SEOUL—North Korea abruptly called off high-level talks scheduled with Seoul early on Wednesday morning, citing provocation from the annual U.S.-South Korean military exercises in the south as their reason for the indefinite delay in dialogue.
However, South Korean official Cheong Wa Dae said the south is working to determine the underlying reason for North Korea’s announcement, reported Yonhap News Agency.
A report on North Korea’s official KCNA angrily attacked the “Max Thunder” air combat drills, which it said involved U.S. stealth fighters and B-52 bombers, and appeared to mark a break from the April 27 Panmunjom Declaration and the months of warming ties between North and South Korea and between Pyongyang and Washington.
The “Max Thunder” drills, aimed at “boosting the capability of pilots”, would go on as planned and were not aimed at attacking a third party, the South’s defence ministry said.
The KCNA report called the air drills a “provocation” that went against the trend of warming ties.
“The United States will also have to undertake careful deliberations about the fate of the planned North Korea-U.S. summit in light of this provocative military ruckus jointly conducted with the South Korean authorities,” KCNA said, in what some security experts say could be an attempt by the communist state to gain some higher ground before the summit, reported Yonhap.
South Korea’s National Security Office head Chung Eui-yong said after meeting Kim in early March that the North Korean leader understood that “routine” joint military exercises between South Korea and the United States would continue in spite of warming ties.
That was widely considered to be a major North Korea concession, although Pyongyang never publicly withdrew its long-standing demand for an end to the drills.
“Kim Jong Un had said previously that he understands the need and the utility of the United States and the Republic of Korea continuing in its joint exercises,” U.S. State Department spokeswoman Heather Nauert told a briefing.
“We have not heard anything from that government or the government of South Korea to indicate that we would not continue conducting these exercises or that we would not continue planning for our meeting between President Trump and Kim Jong Un next month,” she said.
White House spokeswoman Sarah Sanders said the United States would examine the North Korean statement “and continue to coordinate closely with our allies”.
Hardliners within the North Korean Regime?
KCNA said North Korea was suspending a ministerial-level North-South meeting, which had been due to be held on Wednesday to focus on plans to implement the inter-Korea summit declaration, including promises to formally end the 1950-53 Korean War and pursue “complete denuclearization.”
It said: “The U.S. should make efforts to create an atmosphere for mutual respect and confidence before dialogue, not resorting to a foolish farce that may reverse the good trend created with much effort.”
The Pentagon said the May 14-25 “Max Thunder” exercises were routine and defensive in nature. A spokesman said the exercises would take place at Gwangju air base and would be “at a scale similar to that of the previous years.”
South Korea’s unification ministry spokesman Baik Tae-hyun said the North’s decision to unilaterally postpone the talks was “regrettable.”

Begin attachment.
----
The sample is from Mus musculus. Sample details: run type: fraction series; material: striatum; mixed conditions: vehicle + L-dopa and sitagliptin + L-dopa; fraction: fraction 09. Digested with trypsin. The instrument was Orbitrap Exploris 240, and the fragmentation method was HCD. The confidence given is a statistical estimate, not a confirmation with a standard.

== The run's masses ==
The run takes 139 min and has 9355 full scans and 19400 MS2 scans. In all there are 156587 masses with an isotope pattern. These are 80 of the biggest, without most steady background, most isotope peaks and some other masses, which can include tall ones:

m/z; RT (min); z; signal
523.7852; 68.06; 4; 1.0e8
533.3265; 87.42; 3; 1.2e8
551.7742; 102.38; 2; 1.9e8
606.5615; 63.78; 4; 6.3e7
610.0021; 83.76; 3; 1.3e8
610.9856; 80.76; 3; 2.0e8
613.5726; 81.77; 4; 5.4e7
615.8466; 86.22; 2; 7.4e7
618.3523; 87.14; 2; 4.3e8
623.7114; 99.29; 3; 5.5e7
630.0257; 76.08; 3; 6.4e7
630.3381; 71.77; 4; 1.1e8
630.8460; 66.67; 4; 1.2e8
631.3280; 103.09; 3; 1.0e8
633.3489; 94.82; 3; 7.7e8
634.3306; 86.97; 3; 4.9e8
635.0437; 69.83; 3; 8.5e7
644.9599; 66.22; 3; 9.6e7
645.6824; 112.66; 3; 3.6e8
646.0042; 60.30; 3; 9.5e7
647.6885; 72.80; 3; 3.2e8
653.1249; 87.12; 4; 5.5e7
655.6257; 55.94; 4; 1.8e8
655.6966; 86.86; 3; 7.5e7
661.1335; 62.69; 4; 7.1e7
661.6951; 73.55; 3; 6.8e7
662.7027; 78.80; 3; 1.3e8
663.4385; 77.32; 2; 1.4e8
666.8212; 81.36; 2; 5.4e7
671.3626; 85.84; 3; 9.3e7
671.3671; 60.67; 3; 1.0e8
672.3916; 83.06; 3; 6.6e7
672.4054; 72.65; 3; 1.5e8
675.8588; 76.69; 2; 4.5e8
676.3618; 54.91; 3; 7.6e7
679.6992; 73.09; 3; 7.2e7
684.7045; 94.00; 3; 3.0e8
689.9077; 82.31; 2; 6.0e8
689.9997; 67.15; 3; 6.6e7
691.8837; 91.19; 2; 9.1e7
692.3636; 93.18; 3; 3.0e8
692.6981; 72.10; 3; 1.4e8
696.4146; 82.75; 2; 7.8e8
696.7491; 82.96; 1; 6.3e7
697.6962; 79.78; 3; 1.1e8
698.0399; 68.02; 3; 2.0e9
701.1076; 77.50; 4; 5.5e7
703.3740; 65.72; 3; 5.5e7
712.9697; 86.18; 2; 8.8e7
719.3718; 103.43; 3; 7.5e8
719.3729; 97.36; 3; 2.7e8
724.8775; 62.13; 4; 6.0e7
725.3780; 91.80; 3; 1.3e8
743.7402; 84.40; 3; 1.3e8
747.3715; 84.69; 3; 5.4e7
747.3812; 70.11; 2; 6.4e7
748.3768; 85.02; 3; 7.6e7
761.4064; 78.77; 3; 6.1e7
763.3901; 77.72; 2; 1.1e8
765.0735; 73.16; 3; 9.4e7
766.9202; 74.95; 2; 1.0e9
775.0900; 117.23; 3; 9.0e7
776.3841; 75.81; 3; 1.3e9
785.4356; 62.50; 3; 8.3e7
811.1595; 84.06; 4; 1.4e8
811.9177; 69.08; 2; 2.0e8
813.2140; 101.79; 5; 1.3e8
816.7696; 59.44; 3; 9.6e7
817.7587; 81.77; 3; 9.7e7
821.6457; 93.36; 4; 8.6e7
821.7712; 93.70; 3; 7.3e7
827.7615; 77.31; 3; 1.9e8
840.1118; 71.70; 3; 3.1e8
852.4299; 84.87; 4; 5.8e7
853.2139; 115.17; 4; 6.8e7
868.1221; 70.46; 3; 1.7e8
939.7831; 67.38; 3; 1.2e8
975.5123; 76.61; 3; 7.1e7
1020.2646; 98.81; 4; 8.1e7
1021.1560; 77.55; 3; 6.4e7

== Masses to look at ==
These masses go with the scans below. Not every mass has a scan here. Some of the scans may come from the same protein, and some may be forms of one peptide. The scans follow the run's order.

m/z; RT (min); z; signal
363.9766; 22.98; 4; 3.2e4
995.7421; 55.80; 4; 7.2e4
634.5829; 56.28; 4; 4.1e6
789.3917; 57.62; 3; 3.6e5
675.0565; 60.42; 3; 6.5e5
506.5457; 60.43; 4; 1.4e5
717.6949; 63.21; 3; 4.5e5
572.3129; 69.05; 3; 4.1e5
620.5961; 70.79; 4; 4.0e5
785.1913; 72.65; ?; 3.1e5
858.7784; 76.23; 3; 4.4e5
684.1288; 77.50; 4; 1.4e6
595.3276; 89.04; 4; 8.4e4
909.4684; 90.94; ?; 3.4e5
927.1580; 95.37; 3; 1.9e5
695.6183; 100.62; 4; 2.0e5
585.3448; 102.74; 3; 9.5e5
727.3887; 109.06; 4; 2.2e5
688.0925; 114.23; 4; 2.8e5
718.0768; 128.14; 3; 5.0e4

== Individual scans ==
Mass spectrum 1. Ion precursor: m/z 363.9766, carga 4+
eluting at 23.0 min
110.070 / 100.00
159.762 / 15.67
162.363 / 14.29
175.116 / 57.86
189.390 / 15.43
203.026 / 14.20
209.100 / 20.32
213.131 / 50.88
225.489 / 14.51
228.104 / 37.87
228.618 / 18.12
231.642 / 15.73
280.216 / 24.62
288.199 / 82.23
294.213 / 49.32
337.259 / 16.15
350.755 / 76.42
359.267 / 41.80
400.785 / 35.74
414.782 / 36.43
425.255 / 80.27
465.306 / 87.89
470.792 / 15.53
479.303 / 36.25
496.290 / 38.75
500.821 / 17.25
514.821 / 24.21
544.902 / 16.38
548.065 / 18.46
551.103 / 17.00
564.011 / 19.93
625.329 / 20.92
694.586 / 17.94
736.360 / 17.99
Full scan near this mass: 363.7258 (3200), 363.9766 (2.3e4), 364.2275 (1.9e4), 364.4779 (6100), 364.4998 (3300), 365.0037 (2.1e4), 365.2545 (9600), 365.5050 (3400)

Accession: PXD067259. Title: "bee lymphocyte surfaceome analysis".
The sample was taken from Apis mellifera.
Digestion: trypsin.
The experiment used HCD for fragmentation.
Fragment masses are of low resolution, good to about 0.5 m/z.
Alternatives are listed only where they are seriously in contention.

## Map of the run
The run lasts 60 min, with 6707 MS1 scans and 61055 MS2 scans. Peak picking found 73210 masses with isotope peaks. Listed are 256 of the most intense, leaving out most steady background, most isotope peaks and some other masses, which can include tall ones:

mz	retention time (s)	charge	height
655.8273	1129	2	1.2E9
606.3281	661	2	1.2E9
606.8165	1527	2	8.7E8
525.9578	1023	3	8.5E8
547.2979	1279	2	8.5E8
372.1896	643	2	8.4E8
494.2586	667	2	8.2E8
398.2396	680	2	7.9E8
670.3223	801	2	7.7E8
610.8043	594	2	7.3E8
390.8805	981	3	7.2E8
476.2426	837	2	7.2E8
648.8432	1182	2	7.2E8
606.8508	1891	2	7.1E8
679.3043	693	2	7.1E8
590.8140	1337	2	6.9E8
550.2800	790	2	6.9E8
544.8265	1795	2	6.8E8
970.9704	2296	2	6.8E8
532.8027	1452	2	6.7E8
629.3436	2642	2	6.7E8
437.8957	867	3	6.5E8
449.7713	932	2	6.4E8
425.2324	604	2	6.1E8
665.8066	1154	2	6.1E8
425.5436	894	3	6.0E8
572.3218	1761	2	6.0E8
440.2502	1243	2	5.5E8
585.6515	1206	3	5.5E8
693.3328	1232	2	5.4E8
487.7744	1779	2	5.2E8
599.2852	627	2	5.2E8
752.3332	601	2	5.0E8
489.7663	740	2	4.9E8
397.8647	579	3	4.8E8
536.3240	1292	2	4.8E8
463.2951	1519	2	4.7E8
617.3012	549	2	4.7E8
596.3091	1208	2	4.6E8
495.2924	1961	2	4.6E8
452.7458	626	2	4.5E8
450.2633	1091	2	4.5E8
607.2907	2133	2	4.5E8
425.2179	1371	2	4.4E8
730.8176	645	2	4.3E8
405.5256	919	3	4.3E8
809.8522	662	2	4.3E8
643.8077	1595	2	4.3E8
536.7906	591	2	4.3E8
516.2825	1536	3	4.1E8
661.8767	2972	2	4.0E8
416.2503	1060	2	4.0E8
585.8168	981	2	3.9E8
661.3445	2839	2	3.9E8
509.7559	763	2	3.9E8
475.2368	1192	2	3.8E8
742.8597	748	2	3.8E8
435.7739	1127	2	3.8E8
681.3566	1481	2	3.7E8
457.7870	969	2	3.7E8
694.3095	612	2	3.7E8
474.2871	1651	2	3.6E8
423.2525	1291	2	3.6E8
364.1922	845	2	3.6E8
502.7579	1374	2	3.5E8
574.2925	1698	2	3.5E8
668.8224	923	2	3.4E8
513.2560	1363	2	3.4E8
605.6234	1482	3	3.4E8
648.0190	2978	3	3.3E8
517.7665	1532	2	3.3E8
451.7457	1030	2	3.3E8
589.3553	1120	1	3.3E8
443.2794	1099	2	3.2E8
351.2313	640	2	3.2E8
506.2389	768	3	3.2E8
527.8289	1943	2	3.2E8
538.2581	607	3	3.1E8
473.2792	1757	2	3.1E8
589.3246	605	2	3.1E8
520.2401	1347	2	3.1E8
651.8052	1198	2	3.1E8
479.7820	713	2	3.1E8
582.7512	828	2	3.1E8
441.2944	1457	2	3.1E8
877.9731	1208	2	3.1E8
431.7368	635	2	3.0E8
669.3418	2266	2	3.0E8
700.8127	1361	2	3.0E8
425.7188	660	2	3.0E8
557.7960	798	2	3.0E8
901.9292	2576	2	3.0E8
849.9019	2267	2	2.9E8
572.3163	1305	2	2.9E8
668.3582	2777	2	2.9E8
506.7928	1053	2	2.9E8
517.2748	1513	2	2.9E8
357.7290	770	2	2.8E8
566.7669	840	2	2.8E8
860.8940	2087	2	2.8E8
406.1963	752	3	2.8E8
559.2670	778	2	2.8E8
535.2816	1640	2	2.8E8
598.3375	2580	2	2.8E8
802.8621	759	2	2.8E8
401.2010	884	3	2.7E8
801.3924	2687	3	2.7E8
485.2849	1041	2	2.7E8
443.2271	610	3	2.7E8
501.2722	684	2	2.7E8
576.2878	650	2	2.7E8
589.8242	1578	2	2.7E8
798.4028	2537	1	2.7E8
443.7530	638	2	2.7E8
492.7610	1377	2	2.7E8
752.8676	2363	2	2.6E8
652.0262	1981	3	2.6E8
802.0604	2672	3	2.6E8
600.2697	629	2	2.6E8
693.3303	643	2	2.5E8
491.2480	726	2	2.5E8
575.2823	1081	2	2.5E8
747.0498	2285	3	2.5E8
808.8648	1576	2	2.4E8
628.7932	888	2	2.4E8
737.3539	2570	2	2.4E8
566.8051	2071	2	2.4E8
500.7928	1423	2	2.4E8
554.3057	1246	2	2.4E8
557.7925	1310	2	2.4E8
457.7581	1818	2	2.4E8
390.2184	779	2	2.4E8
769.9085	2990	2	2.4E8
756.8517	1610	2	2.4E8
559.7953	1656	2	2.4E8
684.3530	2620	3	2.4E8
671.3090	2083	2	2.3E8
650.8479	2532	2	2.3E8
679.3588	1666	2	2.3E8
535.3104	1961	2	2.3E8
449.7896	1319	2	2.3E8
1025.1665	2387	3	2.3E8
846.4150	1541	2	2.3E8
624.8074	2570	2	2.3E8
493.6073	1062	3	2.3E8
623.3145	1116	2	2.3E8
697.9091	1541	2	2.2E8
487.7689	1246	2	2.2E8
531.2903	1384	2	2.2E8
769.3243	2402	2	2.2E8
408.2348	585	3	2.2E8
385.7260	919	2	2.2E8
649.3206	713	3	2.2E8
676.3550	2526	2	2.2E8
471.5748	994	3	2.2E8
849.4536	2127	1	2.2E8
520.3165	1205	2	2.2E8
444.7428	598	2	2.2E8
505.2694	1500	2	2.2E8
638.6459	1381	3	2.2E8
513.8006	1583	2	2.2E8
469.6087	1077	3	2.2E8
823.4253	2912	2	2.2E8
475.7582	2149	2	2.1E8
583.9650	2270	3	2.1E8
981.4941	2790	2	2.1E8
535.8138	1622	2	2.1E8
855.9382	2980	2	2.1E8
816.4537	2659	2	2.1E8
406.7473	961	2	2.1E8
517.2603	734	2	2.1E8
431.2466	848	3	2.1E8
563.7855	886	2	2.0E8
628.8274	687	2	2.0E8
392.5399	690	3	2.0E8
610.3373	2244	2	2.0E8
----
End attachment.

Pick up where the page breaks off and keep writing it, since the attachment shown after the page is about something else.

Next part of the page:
“Such action of the North is inconsistent with the fundamental spirit and purpose of the Panmunjeom Declaration agreed by the South and North leaders on April 27,” Baik said.
“North Korea’s decision to unilaterally postpone high-level talks between the two Koreas citing an annual joint air drill between South Korea and the United States is not in line with the spirit of the Panmunjom Declaration and is regrettable.”
South Korea said it is working to seek further clarification from North Korea about the reason for its cancellation.
Last year, Max Thunder involved about 1,500 U.S. and South Korean personnel flying aircraft including F-16 fighter jets, according to a U.S. Air Force website.
U.S. Secretary of State Mike Pompeo said on Sunday the United States would agree to lift sanctions on North Korea if it agreed to completely dismantle its nuclear weapons program, a move he said would create economic prosperity that would rival that of South Korea.
North Korea said on Saturday it would dismantle its nuclear bomb test site some time between May 23 and May 25 to uphold its pledge to cease tests.
Joshua Pollack, of the Middlebury Institute of International Studies in California, said Pyongyang appeared irritated by the U.S. administration’s vow to maintain sanctions in spite of North Korean concessions.
“The North Koreans want a change in tone from the U.S., and at least so far, they’re not hearing one,” he said.
According to a report from The Chosun Ilbo, some with an understanding of North Korean society said it is possible that regime hardliners may be acting to disrupt the diplomatic negotiations that they see as a threat to the Kim dynasty.
The South Korean media also reported that North Korea’s propaganda paper Rodong Sinmun Daily published a front-page editorial on May 14 imploring its readers to continue the revolutionary struggle and strive for self-reliance.
“In today’s world, nothing is sillier than trying to achieve prosperity by depending on others for help,” the editorial read, seemingly referring to the promise of economic aid from the United States in return for complete denuclearization by the regime.
The report said that Kim had already been making announcements about the possible economic relief to the North Korean people.
By Josh Smith. Additional reporting by NTD staff.